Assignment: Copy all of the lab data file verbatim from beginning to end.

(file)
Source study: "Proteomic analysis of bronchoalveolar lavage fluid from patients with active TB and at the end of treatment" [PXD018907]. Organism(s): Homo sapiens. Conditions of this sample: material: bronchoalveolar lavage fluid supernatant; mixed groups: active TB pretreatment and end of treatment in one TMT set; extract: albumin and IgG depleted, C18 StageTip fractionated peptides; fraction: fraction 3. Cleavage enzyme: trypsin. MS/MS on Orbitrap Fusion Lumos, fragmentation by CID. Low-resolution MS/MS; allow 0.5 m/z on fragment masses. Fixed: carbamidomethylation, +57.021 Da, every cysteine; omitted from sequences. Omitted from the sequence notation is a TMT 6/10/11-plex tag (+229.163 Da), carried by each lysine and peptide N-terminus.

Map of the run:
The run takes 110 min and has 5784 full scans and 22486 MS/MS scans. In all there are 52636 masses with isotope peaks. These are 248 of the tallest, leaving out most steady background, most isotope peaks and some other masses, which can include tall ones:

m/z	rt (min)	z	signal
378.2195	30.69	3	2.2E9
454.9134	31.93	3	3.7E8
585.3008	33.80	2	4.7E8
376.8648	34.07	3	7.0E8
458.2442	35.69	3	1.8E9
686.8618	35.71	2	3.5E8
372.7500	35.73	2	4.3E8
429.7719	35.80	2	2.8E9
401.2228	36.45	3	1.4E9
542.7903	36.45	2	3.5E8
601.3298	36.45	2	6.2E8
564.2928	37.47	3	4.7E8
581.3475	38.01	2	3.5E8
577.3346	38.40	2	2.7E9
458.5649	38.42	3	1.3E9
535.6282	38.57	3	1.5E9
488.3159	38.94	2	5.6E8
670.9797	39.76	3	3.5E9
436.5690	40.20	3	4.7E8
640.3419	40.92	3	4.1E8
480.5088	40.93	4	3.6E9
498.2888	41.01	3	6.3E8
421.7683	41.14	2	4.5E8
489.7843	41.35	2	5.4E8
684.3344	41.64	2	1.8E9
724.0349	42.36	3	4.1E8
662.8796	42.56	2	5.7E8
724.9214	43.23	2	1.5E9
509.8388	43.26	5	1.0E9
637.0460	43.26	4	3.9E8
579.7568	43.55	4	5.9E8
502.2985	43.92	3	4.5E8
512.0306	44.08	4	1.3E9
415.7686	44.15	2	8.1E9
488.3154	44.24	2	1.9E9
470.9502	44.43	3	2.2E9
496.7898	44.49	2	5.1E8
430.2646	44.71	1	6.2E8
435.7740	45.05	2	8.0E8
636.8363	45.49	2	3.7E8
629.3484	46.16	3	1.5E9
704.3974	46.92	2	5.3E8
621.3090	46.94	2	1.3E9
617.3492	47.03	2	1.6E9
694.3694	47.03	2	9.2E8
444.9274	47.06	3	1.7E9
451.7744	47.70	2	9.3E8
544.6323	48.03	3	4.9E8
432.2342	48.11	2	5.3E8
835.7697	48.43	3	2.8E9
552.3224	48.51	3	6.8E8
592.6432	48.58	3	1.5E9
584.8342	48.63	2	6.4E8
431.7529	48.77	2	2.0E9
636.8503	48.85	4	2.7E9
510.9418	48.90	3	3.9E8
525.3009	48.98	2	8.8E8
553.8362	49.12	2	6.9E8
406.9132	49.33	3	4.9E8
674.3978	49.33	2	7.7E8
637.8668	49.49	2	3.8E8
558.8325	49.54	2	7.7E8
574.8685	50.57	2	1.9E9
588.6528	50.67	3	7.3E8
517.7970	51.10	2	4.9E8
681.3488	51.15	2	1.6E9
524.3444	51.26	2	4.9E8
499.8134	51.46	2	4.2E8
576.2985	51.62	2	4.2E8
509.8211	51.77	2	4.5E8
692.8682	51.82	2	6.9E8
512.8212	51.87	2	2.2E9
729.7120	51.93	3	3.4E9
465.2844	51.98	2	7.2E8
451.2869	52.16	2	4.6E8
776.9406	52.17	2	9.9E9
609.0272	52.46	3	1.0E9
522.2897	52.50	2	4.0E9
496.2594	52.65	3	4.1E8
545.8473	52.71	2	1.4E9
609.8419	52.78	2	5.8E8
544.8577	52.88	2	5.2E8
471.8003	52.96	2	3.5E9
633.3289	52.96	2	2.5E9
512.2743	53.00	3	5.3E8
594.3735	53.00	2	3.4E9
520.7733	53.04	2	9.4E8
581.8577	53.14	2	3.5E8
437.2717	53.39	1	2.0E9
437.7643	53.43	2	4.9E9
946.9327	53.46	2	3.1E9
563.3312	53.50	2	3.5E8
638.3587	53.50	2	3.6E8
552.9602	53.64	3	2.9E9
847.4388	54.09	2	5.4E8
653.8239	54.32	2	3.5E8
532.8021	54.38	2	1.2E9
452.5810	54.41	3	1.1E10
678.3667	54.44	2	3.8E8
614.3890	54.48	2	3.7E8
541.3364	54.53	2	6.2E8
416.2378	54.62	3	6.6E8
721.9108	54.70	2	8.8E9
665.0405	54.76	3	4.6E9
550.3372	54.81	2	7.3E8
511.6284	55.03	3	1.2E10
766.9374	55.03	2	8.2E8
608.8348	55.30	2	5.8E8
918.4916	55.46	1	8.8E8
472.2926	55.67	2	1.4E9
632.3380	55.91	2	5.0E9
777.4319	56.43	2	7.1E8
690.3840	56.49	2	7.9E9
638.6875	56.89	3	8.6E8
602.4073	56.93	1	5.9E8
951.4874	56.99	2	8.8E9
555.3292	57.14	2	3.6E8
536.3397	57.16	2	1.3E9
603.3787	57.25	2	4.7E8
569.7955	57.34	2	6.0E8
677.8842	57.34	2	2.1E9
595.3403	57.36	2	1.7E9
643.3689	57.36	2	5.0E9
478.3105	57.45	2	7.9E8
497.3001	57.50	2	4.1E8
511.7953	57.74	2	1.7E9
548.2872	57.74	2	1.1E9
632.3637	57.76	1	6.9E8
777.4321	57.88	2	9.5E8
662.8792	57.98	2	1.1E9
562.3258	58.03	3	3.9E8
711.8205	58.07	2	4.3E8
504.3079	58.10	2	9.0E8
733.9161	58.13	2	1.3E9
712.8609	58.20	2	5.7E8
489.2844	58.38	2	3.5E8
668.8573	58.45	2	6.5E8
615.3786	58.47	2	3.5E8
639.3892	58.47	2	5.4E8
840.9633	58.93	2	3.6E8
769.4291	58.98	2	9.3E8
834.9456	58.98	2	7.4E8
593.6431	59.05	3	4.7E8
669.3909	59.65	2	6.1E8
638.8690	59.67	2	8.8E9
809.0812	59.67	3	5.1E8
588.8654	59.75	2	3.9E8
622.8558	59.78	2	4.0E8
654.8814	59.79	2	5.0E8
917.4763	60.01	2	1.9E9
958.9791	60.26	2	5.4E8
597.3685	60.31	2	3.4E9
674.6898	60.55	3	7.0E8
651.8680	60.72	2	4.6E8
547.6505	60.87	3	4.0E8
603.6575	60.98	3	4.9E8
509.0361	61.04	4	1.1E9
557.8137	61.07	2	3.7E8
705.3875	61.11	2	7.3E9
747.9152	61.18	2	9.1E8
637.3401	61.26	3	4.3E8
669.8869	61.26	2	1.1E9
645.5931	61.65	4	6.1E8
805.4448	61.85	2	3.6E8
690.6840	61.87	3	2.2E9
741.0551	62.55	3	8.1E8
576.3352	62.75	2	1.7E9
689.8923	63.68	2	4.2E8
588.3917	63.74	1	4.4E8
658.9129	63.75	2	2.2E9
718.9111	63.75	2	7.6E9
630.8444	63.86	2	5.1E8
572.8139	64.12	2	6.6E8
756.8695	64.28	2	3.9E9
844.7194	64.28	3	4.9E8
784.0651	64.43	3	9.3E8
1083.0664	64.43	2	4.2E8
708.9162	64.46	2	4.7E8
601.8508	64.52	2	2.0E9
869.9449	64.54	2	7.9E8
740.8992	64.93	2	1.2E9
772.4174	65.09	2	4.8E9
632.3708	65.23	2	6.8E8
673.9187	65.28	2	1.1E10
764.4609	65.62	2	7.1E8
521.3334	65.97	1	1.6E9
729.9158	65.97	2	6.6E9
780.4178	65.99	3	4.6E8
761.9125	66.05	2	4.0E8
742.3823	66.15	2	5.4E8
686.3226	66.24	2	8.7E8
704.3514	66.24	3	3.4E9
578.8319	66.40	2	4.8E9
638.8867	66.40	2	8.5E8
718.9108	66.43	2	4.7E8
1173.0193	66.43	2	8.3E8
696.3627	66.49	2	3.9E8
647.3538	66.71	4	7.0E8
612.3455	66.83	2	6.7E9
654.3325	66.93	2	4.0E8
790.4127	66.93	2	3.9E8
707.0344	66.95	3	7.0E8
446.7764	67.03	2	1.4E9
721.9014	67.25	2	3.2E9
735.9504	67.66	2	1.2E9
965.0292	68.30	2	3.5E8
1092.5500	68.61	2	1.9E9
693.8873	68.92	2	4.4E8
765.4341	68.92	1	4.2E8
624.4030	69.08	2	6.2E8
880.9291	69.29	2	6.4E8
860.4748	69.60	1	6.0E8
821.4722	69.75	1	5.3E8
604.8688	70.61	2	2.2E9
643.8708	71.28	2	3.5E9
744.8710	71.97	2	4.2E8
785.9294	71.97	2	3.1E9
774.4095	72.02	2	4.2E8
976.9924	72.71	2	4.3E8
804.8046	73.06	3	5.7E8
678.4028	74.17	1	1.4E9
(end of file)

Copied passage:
Source study: "Proteomic analysis of bronchoalveolar lavage fluid from patients with active TB and at the end of treatment" [PXD018907]. Organism(s): Homo sapiens. Conditions of this sample: material: bronchoalveolar lavage fluid supernatant; mixed groups: active TB pretreatment and end of treatment in one TMT set; extract: albumin and IgG depleted, C18 StageTip fractionated peptides; fraction: fraction 3. Cleavage enzyme: trypsin. MS/MS on Orbitrap Fusion Lumos, fragmentation by CID. Low-resolution MS/MS; allow 0.5 m/z on fragment masses. Fixed: carbamidomethylation, +57.021 Da, every cysteine; omitted from sequences. Omitted from the sequence notation is a TMT 6/10/11-plex tag (+229.163 Da), carried by each lysine and peptide N-terminus.

Map of the run:
The run takes 110 min and has 5784 full scans and 22486 MS/MS scans. In all there are 52636 masses with isotope peaks. These are 248 of the tallest, leaving out most steady background, most isotope peaks and some other masses, which can include tall ones:

m/z	rt (min)	z	signal
378.2195	30.69	3	2.2E9
454.9134	31.93	3	3.7E8
585.3008	33.80	2	4.7E8
376.8648	34.07	3	7.0E8
458.2442	35.69	3	1.8E9
686.8618	35.71	2	3.5E8
372.7500	35.73	2	4.3E8
429.7719	35.80	2	2.8E9
401.2228	36.45	3	1.4E9
542.7903	36.45	2	3.5E8
601.3298	36.45	2	6.2E8
564.2928	37.47	3	4.7E8
581.3475	38.01	2	3.5E8
577.3346	38.40	2	2.7E9
458.5649	38.42	3	1.3E9
535.6282	38.57	3	1.5E9
488.3159	38.94	2	5.6E8
670.9797	39.76	3	3.5E9
436.5690	40.20	3	4.7E8
640.3419	40.92	3	4.1E8
480.5088	40.93	4	3.6E9
498.2888	41.01	3	6.3E8
421.7683	41.14	2	4.5E8
489.7843	41.35	2	5.4E8
684.3344	41.64	2	1.8E9
724.0349	42.36	3	4.1E8
662.8796	42.56	2	5.7E8
724.9214	43.23	2	1.5E9
509.8388	43.26	5	1.0E9
637.0460	43.26	4	3.9E8
579.7568	43.55	4	5.9E8
502.2985	43.92	3	4.5E8
512.0306	44.08	4	1.3E9
415.7686	44.15	2	8.1E9
488.3154	44.24	2	1.9E9
470.9502	44.43	3	2.2E9
496.7898	44.49	2	5.1E8
430.2646	44.71	1	6.2E8
435.7740	45.05	2	8.0E8
636.8363	45.49	2	3.7E8
629.3484	46.16	3	1.5E9
704.3974	46.92	2	5.3E8
621.3090	46.94	2	1.3E9
617.3492	47.03	2	1.6E9
694.3694	47.03	2	9.2E8
444.9274	47.06	3	1.7E9
451.7744	47.70	2	9.3E8
544.6323	48.03	3	4.9E8
432.2342	48.11	2	5.3E8
835.7697	48.43	3	2.8E9
552.3224	48.51	3	6.8E8
592.6432	48.58	3	1.5E9
584.8342	48.63	2	6.4E8
431.7529	48.77	2	2.0E9
636.8503	48.85	4	2.7E9
510.9418	48.90	3	3.9E8
525.3009	48.98	2	8.8E8
553.8362	49.12	2	6.9E8
406.9132	49.33	3	4.9E8
674.3978	49.33	2	7.7E8
637.8668	49.49	2	3.8E8
558.8325	49.54	2	7.7E8
574.8685	50.57	2	1.9E9
588.6528	50.67	3	7.3E8
517.7970	51.10	2	4.9E8
681.3488	51.15	2	1.6E9
524.3444	51.26	2	4.9E8
499.8134	51.46	2	4.2E8
576.2985	51.62	2	4.2E8
509.8211	51.77	2	4.5E8
692.8682	51.82	2	6.9E8
512.8212	51.87	2	2.2E9
729.7120	51.93	3	3.4E9
465.2844	51.98	2	7.2E8
451.2869	52.16	2	4.6E8
776.9406	52.17	2	9.9E9
609.0272	52.46	3	1.0E9
522.2897	52.50	2	4.0E9
496.2594	52.65	3	4.1E8
545.8473	52.71	2	1.4E9
609.8419	52.78	2	5.8E8
544.8577	52.88	2	5.2E8
471.8003	52.96	2	3.5E9
633.3289	52.96	2	2.5E9
512.2743	53.00	3	5.3E8
594.3735	53.00	2	3.4E9
520.7733	53.04	2	9.4E8
581.8577	53.14	2	3.5E8
437.2717	53.39	1	2.0E9
437.7643	53.43	2	4.9E9
946.9327	53.46	2	3.1E9
563.3312	53.50	2	3.5E8
638.3587	53.50	2	3.6E8
552.9602	53.64	3	2.9E9
847.4388	54.09	2	5.4E8
653.8239	54.32	2	3.5E8
532.8021	54.38	2	1.2E9
452.5810	54.41	3	1.1E10
678.3667	54.44	2	3.8E8
614.3890	54.48	2	3.7E8
541.3364	54.53	2	6.2E8
416.2378	54.62	3	6.6E8
721.9108	54.70	2	8.8E9
665.0405	54.76	3	4.6E9
550.3372	54.81	2	7.3E8
511.6284	55.03	3	1.2E10
766.9374	55.03	2	8.2E8
608.8348	55.30	2	5.8E8
918.4916	55.46	1	8.8E8
472.2926	55.67	2	1.4E9
632.3380	55.91	2	5.0E9
777.4319	56.43	2	7.1E8
690.3840	56.49	2	7.9E9
638.6875	56.89	3	8.6E8
602.4073	56.93	1	5.9E8
951.4874	56.99	2	8.8E9
555.3292	57.14	2	3.6E8
536.3397	57.16	2	1.3E9
603.3787	57.25	2	4.7E8
569.7955	57.34	2	6.0E8
677.8842	57.34	2	2.1E9
595.3403	57.36	2	1.7E9
643.3689	57.36	2	5.0E9
478.3105	57.45	2	7.9E8
497.3001	57.50	2	4.1E8
511.7953	57.74	2	1.7E9
548.2872	57.74	2	1.1E9
632.3637	57.76	1	6.9E8
777.4321	57.88	2	9.5E8
662.8792	57.98	2	1.1E9
562.3258	58.03	3	3.9E8
711.8205	58.07	2	4.3E8
504.3079	58.10	2	9.0E8
733.9161	58.13	2	1.3E9
712.8609	58.20	2	5.7E8
489.2844	58.38	2	3.5E8
668.8573	58.45	2	6.5E8
615.3786	58.47	2	3.5E8
639.3892	58.47	2	5.4E8
840.9633	58.93	2	3.6E8
769.4291	58.98	2	9.3E8
834.9456	58.98	2	7.4E8
593.6431	59.05	3	4.7E8
669.3909	59.65	2	6.1E8
638.8690	59.67	2	8.8E9
809.0812	59.67	3	5.1E8
588.8654	59.75	2	3.9E8
622.8558	59.78	2	4.0E8
654.8814	59.79	2	5.0E8
917.4763	60.01	2	1.9E9
958.9791	60.26	2	5.4E8
597.3685	60.31	2	3.4E9
674.6898	60.55	3	7.0E8
651.8680	60.72	2	4.6E8
547.6505	60.87	3	4.0E8
603.6575	60.98	3	4.9E8
509.0361	61.04	4	1.1E9
557.8137	61.07	2	3.7E8
705.3875	61.11	2	7.3E9
747.9152	61.18	2	9.1E8
637.3401	61.26	3	4.3E8
669.8869	61.26	2	1.1E9
645.5931	61.65	4	6.1E8
805.4448	61.85	2	3.6E8
690.6840	61.87	3	2.2E9
741.0551	62.55	3	8.1E8
576.3352	62.75	2	1.7E9
689.8923	63.68	2	4.2E8
588.3917	63.74	1	4.4E8
658.9129	63.75	2	2.2E9
718.9111	63.75	2	7.6E9
630.8444	63.86	2	5.1E8
572.8139	64.12	2	6.6E8
756.8695	64.28	2	3.9E9
844.7194	64.28	3	4.9E8
784.0651	64.43	3	9.3E8
1083.0664	64.43	2	4.2E8
708.9162	64.46	2	4.7E8
601.8508	64.52	2	2.0E9
869.9449	64.54	2	7.9E8
740.8992	64.93	2	1.2E9
772.4174	65.09	2	4.8E9
632.3708	65.23	2	6.8E8
673.9187	65.28	2	1.1E10
764.4609	65.62	2	7.1E8
521.3334	65.97	1	1.6E9
729.9158	65.97	2	6.6E9
780.4178	65.99	3	4.6E8
761.9125	66.05	2	4.0E8
742.3823	66.15	2	5.4E8
686.3226	66.24	2	8.7E8
704.3514	66.24	3	3.4E9
578.8319	66.40	2	4.8E9
638.8867	66.40	2	8.5E8
718.9108	66.43	2	4.7E8
1173.0193	66.43	2	8.3E8
696.3627	66.49	2	3.9E8
647.3538	66.71	4	7.0E8
612.3455	66.83	2	6.7E9
654.3325	66.93	2	4.0E8
790.4127	66.93	2	3.9E8
707.0344	66.95	3	7.0E8
446.7764	67.03	2	1.4E9
721.9014	67.25	2	3.2E9
735.9504	67.66	2	1.2E9
965.0292	68.30	2	3.5E8
1092.5500	68.61	2	1.9E9
693.8873	68.92	2	4.4E8
765.4341	68.92	1	4.2E8
624.4030	69.08	2	6.2E8
880.9291	69.29	2	6.4E8
860.4748	69.60	1	6.0E8
821.4722	69.75	1	5.3E8
604.8688	70.61	2	2.2E9
643.8708	71.28	2	3.5E9
744.8710	71.97	2	4.2E8
785.9294	71.97	2	3.1E9
774.4095	72.02	2	4.2E8
976.9924	72.71	2	4.3E8
804.8046	73.06	3	5.7E8
678.4028	74.17	1	1.4E9